Three months ago, when Brian Gutierrez found that someone had sawed off his Toyota 4Runner's catalytic converter, he didn't report it to the police. His SUV, which was parked near Airport and Country Club roads, had only liability coverage, meaning he would have had to use his own cash to replace the converter.

"I figured it wasn't worth our time," Gutierrez says. "We didn't have full coverage. It was going to come out of our own pocket."

Gutierrez, the owner of Mr. G's Recycling Team, a scrap metal recycling shop located just off of Airport Road, replaced the converter himself. Catalytic converters contain precious metals such as platinum, palladium and rhodium that help reduce an engine's toxicity. The precious metals bring in the value.

"Scrap yards pay top dollars for those things," Matt Sturgeon, a floating services manager at Brake Masters, tells SFR. "If you go to a junkyard, all the cars there won't have converters on them."

Catalytic converters can sell anywhere from $30 to $300 each and can cost as much as $350 to replace, Sturgeon says.

Around the time Gutierrez' converter was stolen, the same thing happened to Danny Romero, who works as a dispatcher and weigh master at Associated Asphalt & Materials Company, just down the block from Mr. G's.

After his converter was stolen, Romero, who lives on Santa Rosa Drive and is part of a neighborhood watch association, asked his neighbors if they'd heard anyone sawing it off. They didn't. The thieves, who made three clean cuts in front of and behind his converter, likely did it quickly and quietly.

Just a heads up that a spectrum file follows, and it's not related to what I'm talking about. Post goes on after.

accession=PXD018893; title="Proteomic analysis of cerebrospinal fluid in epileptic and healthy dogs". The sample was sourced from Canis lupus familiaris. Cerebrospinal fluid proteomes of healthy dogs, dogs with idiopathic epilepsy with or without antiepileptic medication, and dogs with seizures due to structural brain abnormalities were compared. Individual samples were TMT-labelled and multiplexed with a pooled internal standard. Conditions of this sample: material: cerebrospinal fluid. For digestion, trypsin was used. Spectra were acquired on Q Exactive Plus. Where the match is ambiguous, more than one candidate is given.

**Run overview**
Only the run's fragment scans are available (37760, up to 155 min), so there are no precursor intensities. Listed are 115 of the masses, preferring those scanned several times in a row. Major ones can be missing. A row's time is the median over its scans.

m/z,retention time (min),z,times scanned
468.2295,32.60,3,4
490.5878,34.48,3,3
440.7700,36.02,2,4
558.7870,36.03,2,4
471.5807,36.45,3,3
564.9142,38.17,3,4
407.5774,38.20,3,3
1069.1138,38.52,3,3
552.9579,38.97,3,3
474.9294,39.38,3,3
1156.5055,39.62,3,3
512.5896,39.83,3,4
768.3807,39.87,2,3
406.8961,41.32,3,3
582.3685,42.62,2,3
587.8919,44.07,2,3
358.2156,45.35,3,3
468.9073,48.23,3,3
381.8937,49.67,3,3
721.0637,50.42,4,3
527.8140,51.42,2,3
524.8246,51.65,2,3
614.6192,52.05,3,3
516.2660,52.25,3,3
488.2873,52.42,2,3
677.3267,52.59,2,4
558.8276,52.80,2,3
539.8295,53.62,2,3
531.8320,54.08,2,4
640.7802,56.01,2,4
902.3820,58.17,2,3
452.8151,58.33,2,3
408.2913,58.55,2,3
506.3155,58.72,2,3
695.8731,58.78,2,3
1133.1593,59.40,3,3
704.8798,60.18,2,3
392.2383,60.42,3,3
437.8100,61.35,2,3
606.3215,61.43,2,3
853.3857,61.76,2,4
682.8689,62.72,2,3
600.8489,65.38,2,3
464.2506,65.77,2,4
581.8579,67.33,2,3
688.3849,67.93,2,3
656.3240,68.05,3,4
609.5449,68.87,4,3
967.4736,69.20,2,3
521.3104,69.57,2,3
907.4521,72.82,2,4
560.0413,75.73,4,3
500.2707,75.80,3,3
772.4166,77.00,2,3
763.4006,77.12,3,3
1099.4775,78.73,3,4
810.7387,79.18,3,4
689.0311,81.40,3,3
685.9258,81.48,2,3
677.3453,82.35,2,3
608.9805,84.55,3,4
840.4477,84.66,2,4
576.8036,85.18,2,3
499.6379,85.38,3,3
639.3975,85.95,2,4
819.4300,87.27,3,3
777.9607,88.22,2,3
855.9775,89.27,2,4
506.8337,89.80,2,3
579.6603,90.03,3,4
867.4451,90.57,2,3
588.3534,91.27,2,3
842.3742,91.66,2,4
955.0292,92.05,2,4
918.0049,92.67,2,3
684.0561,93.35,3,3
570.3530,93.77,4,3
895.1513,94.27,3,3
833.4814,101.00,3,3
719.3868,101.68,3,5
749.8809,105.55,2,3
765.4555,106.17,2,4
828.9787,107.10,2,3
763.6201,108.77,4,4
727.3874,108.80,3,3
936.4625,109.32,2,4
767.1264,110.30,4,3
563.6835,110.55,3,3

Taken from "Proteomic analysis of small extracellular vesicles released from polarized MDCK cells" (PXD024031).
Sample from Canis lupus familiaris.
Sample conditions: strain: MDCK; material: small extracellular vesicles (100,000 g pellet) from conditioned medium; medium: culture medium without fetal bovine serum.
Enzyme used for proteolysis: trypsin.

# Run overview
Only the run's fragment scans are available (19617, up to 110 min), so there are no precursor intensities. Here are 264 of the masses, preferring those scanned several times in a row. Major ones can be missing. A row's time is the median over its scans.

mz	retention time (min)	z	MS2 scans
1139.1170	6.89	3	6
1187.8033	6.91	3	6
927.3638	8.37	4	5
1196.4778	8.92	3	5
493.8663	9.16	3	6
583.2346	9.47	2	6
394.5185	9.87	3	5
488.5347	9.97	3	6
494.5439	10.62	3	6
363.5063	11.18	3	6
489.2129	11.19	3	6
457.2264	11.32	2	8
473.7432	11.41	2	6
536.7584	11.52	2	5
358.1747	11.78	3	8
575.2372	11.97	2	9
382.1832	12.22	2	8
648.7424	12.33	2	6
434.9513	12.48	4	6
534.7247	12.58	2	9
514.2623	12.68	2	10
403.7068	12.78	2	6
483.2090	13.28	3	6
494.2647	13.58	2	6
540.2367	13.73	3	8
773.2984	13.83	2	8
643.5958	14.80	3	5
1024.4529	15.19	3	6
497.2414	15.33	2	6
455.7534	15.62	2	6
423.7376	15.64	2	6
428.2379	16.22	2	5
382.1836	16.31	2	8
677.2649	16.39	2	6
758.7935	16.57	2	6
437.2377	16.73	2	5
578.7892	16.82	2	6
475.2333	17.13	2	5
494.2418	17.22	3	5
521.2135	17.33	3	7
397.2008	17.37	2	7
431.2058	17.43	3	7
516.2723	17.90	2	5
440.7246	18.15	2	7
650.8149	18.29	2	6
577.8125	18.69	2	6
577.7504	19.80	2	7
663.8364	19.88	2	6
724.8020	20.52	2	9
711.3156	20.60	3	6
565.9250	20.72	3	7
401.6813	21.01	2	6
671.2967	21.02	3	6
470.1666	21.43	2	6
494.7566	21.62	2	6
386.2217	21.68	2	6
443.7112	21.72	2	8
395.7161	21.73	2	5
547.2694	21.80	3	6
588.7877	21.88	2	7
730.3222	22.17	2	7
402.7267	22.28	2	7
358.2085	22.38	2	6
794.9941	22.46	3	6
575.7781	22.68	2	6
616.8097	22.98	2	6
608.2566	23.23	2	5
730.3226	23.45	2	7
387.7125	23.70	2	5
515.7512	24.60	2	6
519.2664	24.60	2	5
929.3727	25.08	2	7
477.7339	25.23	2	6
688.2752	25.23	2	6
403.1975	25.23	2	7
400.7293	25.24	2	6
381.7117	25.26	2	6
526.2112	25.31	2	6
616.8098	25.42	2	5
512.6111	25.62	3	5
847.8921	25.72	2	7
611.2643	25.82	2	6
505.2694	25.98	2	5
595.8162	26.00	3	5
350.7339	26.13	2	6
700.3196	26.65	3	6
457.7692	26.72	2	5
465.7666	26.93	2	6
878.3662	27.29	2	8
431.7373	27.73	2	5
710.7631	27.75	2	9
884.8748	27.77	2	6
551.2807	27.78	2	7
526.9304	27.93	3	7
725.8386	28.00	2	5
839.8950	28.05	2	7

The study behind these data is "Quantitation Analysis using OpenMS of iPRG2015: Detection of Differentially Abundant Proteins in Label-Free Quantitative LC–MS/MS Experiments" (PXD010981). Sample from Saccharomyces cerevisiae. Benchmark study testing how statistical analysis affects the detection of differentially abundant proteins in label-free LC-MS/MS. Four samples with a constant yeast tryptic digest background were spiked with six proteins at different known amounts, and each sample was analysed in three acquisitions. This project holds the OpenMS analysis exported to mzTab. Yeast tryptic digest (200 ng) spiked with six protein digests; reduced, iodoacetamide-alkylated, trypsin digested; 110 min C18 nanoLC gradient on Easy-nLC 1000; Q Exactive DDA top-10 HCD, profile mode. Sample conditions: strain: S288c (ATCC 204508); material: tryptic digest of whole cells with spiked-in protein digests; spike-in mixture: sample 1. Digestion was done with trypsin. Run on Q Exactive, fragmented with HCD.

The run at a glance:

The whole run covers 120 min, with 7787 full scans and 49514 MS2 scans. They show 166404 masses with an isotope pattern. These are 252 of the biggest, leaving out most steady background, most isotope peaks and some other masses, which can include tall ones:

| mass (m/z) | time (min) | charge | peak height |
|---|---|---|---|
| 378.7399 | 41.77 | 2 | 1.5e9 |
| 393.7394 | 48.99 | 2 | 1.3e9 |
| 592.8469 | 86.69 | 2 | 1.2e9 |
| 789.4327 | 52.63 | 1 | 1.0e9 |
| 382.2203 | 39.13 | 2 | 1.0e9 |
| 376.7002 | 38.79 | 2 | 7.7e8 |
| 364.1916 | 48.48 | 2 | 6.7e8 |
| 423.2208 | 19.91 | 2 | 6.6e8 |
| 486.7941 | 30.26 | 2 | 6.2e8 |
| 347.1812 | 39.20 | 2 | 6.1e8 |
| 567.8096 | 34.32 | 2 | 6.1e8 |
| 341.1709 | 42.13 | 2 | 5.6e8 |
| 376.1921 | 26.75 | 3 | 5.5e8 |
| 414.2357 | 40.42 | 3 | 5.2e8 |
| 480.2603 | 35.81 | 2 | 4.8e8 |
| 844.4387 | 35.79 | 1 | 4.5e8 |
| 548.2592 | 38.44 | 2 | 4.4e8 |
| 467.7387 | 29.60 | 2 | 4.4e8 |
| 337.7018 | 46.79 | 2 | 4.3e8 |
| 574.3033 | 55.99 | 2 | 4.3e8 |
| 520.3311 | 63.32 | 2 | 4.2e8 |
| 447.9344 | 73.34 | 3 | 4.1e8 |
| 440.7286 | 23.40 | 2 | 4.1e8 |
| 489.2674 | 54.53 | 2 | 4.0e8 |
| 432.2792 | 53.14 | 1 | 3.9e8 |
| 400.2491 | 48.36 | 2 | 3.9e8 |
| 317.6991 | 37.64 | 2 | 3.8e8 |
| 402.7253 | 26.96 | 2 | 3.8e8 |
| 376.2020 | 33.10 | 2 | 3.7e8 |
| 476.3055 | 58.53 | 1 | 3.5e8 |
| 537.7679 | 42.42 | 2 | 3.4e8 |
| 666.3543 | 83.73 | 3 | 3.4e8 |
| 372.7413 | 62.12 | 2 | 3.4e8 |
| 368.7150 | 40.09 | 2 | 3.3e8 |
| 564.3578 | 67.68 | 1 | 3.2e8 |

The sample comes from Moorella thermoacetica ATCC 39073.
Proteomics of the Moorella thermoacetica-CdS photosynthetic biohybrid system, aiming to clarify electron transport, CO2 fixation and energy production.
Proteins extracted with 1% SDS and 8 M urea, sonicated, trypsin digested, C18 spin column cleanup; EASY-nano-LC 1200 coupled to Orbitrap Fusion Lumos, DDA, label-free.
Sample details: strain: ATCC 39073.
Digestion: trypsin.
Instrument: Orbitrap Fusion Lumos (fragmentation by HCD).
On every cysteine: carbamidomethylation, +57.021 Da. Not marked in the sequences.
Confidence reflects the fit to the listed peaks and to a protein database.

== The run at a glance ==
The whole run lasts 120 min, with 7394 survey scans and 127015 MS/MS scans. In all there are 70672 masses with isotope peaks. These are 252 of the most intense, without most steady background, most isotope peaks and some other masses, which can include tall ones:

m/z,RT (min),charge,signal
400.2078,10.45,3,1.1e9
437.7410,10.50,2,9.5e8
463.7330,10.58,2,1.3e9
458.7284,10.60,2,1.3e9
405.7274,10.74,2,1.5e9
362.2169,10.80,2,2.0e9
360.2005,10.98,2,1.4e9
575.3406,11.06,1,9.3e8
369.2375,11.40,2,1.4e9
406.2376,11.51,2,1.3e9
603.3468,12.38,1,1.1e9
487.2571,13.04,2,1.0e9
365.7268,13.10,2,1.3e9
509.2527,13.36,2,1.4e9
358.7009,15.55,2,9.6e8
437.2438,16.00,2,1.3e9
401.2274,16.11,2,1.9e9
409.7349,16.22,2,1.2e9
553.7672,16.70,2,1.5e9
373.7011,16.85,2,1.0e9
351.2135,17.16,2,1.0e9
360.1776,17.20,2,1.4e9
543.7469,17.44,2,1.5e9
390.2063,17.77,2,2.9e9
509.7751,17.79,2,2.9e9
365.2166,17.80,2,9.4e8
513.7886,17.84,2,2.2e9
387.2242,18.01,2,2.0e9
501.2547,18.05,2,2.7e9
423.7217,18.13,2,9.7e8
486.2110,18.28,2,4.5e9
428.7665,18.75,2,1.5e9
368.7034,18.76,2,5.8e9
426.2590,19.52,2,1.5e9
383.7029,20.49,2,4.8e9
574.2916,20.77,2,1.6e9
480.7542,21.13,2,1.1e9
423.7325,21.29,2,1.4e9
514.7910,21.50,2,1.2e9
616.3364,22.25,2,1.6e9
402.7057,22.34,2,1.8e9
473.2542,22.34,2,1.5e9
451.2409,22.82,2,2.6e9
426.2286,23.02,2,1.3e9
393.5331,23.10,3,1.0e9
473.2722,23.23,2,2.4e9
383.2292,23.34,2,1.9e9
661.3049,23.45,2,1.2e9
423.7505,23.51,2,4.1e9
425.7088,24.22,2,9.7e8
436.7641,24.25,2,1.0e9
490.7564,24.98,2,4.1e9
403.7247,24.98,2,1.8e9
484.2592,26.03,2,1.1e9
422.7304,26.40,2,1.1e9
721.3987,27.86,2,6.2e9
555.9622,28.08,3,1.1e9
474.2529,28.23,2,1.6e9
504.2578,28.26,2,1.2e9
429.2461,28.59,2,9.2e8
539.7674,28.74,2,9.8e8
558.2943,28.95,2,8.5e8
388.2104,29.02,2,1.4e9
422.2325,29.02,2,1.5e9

"I didn't even know it happened until I went out to start the car and woke up the whole neighborhood," Romero says.

Like Gutierrez, Romero didn't report the theft to police and his 1987 Toyota pickup also has only liability coverage. Romero, however, opted not to install a new converter "so they can't come back and steal it."

Catalytic converter theft hit a high mark in Santa Fe between last fall and this spring. During that time, police estimate that 80 to 100 reported thefts occurred. Many of them were stolen from large Toyotas like those owned by Gutierrez and Romero, Miquela Gonzales, a crime analyst with the Santa Fe Police Department, tells SFR. That's because large trucks are high off the ground and easy to crawl under. Thieves often use power saws and can cut off the converters with relative speed and minimal noise. The entire process can take less than five minutes.

SFPD has downplayed this type of theft since the April 15 arrest of Omar Sanchez, who was caught allegedly trying to steal a converter from the underside of a Toyota pickup. At the time, SFPD Sgt. Peter Neal, who is in charge of property crimes, told the Albuquerque Journal that the catch was the "first, good, caught-red-handed arrest" of a converter thief. Now he deems the problem almost, if not entirely, over.

"There's a good chance that [Sanchez] was doing all of them or that the others think it's a hot potato," Neal tells SFR. "There's too much attention on it. [The thieves] are looking for easier targets."

But Santa Fe City Councilor Chris Calvert, who is working on a proposal to tighten restrictions on selling converters and other scrap metals, says the converter theft issue is far from resolved. To wit: On June 10, Calvert's neighbor reported a stolen catalytic converter from an SUV parked on Cibola Circle.

One problem Calvert points to is a lack of awareness among converter theft victims. A mailman, Calvert was recently delivering letters when he came across a man who was unsure of what happened to his car.

"He said, 'I think my tail pipe broke,'" Calvert says. "I got underneath the vehicle and, sure enough, they had taken his catalytic converter."

Calvert's plan would bar scrap dealers from collecting an immediate cash payment for a converter. Instead, they would have to wait for a check to be mailed to them.